Filip Forsberg and Viktor Arvidsson need to step up for the Predators, but they could also increase their offensive punch by getting players with established offensive credentials in the lineup.
NASHVILLE – After running his team through an upbeat practice Friday afternoon, Nashville Predators coach Peter Laviolette reflected back on the first 120 minutes of the Stanley Cup final. And he’s really, really liked about 110 of them. There has been a lot to like, since the Predators are, for the fourth series in a row, the better team on the ice. They’ve basically played the game they’ve wanted to play and limited the Pittsburgh Penguins chances.
The fact that they find themselves down 2-0 going into Game 3 Saturday night is due to two factors. The first is goaltending. And the second is the Penguins’ quick-strike offense has received timely scoring and the Predators have not.
The remedy for the first is simple. Pekka Rinne, who is a huge reason for the Predators being here in the first place, has to be better. Full stop. Whether or not Laviolette feels compelled to start him or backup Juuse Saros has become something of a cause celebre here, almost as big a deal as P.K. Subban guaranteeing a win in Game 3. (People just won’t let go of that one, but what’s he supposed to do? Guarantee they’ll lose? Plus, there are no ramifications, absolutely none, if he’s wrong, so why wouldn’t he do it?)
If Rinne doesn’t improve by leaps and bounds, the series is over and we’re all going home early. But the Predators are confident that won’t be the case.
“He’s one of the best goaltenders in the league, so he’s the last of our worries, that’s for sure,” Subban said. “When the occasion comes and he needs to step up, he’s always there. So there’s no question he’ll be there.”
The issue of offense, well, that’s a little trickier. As it turns out, the Predators are missing Ryan Johansen even more than the Penguins are missing Kris Letang. Viktor Arvidsson, in particular, has struggled without his centerman, registering just one assist in the four games since Johansen was hurt. Prior to the injury, Arvidsson had 2-8-10 totals in 14 games and had 36 shots, but has just six shots on goal since. Filip Forsberg was productive for the two games against Anaheim without Johansen, but has no points against the Penguins.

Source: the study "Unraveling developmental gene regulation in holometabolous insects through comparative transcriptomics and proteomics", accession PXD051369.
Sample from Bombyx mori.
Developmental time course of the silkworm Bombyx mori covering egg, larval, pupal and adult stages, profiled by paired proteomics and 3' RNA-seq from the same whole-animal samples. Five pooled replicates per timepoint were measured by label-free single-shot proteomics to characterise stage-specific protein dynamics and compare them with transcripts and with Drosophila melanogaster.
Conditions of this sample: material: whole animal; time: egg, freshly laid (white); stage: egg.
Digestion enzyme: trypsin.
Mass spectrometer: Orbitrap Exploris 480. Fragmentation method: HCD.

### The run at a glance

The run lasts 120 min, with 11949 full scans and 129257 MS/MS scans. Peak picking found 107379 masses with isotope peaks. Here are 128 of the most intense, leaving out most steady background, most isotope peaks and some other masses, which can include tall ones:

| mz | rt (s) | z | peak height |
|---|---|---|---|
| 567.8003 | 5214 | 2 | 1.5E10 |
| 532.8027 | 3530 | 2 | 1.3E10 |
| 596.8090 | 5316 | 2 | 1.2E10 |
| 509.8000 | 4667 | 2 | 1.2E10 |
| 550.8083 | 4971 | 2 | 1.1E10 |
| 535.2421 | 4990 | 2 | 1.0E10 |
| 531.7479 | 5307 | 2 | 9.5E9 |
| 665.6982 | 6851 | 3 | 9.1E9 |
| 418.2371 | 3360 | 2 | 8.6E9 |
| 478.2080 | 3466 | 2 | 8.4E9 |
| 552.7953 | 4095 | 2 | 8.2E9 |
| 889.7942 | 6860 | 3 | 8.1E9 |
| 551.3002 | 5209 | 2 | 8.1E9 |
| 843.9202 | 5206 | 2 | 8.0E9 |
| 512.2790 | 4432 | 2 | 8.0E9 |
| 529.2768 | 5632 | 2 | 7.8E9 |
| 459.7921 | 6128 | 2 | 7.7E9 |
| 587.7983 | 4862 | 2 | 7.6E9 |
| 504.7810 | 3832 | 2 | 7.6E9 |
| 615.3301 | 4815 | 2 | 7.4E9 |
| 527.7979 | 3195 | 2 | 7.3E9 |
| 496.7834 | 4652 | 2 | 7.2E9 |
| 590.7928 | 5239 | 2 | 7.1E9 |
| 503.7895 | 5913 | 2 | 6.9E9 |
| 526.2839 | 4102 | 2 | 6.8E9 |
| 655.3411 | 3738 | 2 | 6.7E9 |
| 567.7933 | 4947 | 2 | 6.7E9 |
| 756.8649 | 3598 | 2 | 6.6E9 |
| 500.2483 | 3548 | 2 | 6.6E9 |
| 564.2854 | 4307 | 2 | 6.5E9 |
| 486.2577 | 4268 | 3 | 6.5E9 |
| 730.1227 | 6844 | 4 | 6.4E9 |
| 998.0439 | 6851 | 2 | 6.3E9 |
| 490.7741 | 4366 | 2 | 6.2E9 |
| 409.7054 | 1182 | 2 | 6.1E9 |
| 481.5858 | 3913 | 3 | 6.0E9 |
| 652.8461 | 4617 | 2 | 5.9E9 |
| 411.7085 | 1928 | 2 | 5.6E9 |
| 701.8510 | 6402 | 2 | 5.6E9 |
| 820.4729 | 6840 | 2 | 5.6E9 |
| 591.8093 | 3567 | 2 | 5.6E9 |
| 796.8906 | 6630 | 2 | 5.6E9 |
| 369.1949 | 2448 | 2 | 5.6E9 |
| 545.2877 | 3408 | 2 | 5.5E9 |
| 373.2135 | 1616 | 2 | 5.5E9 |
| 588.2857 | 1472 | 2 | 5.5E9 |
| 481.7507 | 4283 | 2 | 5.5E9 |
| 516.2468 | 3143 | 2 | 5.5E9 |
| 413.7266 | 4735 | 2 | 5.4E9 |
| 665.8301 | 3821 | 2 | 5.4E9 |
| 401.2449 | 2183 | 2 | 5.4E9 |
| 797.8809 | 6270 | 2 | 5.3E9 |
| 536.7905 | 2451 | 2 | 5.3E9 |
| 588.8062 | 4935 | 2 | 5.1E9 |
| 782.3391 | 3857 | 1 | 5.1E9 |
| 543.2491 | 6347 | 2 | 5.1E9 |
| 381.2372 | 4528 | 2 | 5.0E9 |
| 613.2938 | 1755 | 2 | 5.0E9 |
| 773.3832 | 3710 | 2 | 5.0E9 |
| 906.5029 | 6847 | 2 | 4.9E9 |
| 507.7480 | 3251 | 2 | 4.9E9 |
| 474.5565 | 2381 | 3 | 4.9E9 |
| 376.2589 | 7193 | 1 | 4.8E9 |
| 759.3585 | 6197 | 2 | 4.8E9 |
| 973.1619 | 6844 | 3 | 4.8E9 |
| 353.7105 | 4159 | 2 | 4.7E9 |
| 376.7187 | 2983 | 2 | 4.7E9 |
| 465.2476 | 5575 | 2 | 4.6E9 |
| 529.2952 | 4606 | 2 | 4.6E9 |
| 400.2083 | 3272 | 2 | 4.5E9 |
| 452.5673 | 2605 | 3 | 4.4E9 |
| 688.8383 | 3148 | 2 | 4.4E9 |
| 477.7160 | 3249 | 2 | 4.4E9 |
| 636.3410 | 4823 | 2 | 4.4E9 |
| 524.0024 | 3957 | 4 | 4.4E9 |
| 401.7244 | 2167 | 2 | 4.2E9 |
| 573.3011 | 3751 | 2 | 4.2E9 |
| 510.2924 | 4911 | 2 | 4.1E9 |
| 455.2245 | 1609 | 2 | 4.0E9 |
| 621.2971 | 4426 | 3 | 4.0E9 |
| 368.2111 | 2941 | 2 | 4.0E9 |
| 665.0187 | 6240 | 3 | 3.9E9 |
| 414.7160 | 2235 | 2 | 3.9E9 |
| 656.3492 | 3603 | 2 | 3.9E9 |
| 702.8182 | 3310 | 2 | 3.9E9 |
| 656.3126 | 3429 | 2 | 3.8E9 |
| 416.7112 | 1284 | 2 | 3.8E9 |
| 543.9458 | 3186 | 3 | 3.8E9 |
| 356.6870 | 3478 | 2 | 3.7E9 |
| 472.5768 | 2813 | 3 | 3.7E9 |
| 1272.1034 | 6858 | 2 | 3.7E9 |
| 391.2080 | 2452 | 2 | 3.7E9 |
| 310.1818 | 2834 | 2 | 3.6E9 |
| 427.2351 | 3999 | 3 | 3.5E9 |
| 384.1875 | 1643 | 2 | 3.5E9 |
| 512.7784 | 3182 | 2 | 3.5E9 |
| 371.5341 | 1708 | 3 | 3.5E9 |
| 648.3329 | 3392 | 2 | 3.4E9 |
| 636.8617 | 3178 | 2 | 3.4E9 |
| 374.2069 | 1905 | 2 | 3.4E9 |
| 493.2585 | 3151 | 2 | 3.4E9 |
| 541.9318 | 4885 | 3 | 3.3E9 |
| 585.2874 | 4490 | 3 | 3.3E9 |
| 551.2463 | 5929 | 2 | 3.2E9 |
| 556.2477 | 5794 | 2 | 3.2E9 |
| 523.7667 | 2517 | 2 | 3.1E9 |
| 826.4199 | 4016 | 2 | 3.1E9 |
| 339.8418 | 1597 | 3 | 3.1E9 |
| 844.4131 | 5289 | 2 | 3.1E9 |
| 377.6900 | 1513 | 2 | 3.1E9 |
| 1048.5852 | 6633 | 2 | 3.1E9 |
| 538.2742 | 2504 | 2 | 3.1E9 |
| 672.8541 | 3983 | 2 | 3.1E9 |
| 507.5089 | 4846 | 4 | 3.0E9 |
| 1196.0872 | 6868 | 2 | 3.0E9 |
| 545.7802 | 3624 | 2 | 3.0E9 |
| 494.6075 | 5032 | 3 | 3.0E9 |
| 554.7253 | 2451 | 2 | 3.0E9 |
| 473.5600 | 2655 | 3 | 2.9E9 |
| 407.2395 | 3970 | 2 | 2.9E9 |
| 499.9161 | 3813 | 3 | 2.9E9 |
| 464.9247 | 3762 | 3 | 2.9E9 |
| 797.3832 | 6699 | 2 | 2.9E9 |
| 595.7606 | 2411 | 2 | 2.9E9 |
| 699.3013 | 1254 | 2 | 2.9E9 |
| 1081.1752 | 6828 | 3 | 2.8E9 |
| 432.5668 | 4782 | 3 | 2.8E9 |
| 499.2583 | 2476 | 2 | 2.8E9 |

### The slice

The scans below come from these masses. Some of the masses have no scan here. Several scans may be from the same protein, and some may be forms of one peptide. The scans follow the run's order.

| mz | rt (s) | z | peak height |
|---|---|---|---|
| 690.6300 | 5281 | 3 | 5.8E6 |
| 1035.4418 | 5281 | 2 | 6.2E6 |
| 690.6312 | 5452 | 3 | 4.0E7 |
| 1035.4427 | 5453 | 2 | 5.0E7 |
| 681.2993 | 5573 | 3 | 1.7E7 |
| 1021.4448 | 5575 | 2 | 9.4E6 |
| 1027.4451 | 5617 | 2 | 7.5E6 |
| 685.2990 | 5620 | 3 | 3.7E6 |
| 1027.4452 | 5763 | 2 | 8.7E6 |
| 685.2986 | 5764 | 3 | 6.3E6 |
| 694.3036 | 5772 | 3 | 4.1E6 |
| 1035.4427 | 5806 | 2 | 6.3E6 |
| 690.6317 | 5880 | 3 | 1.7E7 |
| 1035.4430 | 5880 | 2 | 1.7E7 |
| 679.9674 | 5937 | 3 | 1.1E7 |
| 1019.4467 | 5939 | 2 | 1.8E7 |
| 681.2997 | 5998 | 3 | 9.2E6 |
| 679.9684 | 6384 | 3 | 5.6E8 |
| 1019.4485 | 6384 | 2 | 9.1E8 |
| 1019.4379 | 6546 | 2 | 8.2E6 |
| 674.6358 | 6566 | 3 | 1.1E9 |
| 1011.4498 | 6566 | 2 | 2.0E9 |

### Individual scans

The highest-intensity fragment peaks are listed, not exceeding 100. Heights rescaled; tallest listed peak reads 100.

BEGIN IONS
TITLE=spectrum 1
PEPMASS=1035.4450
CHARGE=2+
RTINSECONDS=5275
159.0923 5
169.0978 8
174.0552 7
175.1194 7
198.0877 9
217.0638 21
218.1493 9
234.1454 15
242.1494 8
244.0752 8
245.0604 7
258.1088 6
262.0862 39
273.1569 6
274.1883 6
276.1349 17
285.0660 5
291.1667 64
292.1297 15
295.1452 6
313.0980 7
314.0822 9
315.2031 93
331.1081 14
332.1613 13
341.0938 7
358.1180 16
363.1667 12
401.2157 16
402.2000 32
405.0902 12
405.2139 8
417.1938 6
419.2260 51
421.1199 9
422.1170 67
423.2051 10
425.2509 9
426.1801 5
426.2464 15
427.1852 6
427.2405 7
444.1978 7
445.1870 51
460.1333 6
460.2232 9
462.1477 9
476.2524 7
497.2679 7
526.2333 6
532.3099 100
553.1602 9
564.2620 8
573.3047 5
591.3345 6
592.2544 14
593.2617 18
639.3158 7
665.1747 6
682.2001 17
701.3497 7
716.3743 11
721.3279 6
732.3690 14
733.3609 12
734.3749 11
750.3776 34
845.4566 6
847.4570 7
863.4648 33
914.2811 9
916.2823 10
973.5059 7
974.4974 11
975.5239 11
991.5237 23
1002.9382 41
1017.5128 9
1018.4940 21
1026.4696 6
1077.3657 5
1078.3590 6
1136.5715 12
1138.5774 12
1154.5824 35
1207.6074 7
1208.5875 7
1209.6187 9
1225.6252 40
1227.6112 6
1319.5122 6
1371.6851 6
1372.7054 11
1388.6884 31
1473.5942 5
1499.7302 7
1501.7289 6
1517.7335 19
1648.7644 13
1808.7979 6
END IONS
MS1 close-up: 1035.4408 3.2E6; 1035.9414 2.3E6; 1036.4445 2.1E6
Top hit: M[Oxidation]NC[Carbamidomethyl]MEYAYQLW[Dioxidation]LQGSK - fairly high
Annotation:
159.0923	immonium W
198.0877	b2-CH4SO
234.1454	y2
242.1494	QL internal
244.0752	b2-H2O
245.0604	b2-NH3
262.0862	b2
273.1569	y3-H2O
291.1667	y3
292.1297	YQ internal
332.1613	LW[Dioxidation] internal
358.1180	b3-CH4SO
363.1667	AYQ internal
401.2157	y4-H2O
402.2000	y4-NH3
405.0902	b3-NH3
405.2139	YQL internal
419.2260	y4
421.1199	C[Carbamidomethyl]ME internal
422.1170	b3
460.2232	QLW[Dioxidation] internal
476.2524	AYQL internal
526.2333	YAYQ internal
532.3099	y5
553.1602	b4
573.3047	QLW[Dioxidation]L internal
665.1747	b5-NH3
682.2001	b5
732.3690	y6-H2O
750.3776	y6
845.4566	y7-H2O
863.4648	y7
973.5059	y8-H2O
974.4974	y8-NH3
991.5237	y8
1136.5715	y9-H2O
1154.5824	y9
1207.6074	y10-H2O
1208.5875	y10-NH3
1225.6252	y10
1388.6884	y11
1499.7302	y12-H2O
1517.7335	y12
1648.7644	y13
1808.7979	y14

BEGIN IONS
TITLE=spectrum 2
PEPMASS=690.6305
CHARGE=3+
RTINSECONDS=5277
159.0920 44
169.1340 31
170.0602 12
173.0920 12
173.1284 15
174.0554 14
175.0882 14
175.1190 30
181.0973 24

So it’s a given that they have to step things up as well. But another way the Predators could increase their offensive punch is to get some players with established offensive credentials in the lineup. It’s no coincidence that Cody McLeod did not play in the first round against the Chicago Blackhawks, a team that most represents the Penguins. You could argue McLeod was a positive presence against the St. Louis Blues and Anaheim, but he’s hardly necessary against Pittsburgh. In fact, he’s hurting his team by taking penalties in the offensive zone and essentially contributing nothing offensively. Vern Fiddler is another solid veteran, but the Predators need players who can score right now, not guys who are great in the room. Both McLeod and Fiddler have had epically bad possession numbers.
Meanwhile, the lines that Laviolette used in the first two games remained the same in practice, with Harry Zolnierczyk, Miikka Salomaki and P.A. Parenteau skating as the extras. How about having Zolnierczyk taking Frederick Gaudreau’s spot on the third line, then moving Gaudreau to center the fourth line with Salomaki and Austin Watson? (For my money, Parenteau would be a great addition. He has struggled badly since joining the Preds, but has two 20-goal seasons on his NHL resume and at least gives you a fighting chance to produce a modicum of offense on the fourth line. His possession numbers have been dreadful, the worst on the team in the playoffs, which is probably why he’s not playing.)
Laviolette does not discuss player personnel decisions so he wasn’t about to tip his hand. But he did put forth a spirited defense of McLeod when asked about what McLeod has contributed.
“Cody has been a warrior for us,” Laviolette said. “He’s a hard-working guy that plays a north-south game and finishes his hits. He’s great in the room, a great teammate. That being said, the decisions go into every game. We have to look at every series, then we have to look at every game as a single entity to make sure we’re putting the right pieces on the ice to try and be successful. There are always adjustments, always moves. Certainly Cody brings a lot to the table when he’s in the lineup.”
But what he doesn’t bring is offense and that’s what the Predators need most right now. They’re playing against the best offensive team in the NHL and one that has an ability to turn a dearth of chances into a lot of offense. If the Predators are going to make a series of this, they have to start at least being able to hang with the Penguins offensively and the players they’re employing right now are not capable of that. And we’re basically seeing where the Penguins’ huge advantage down the middle of the ice is becoming more of a factor in the series.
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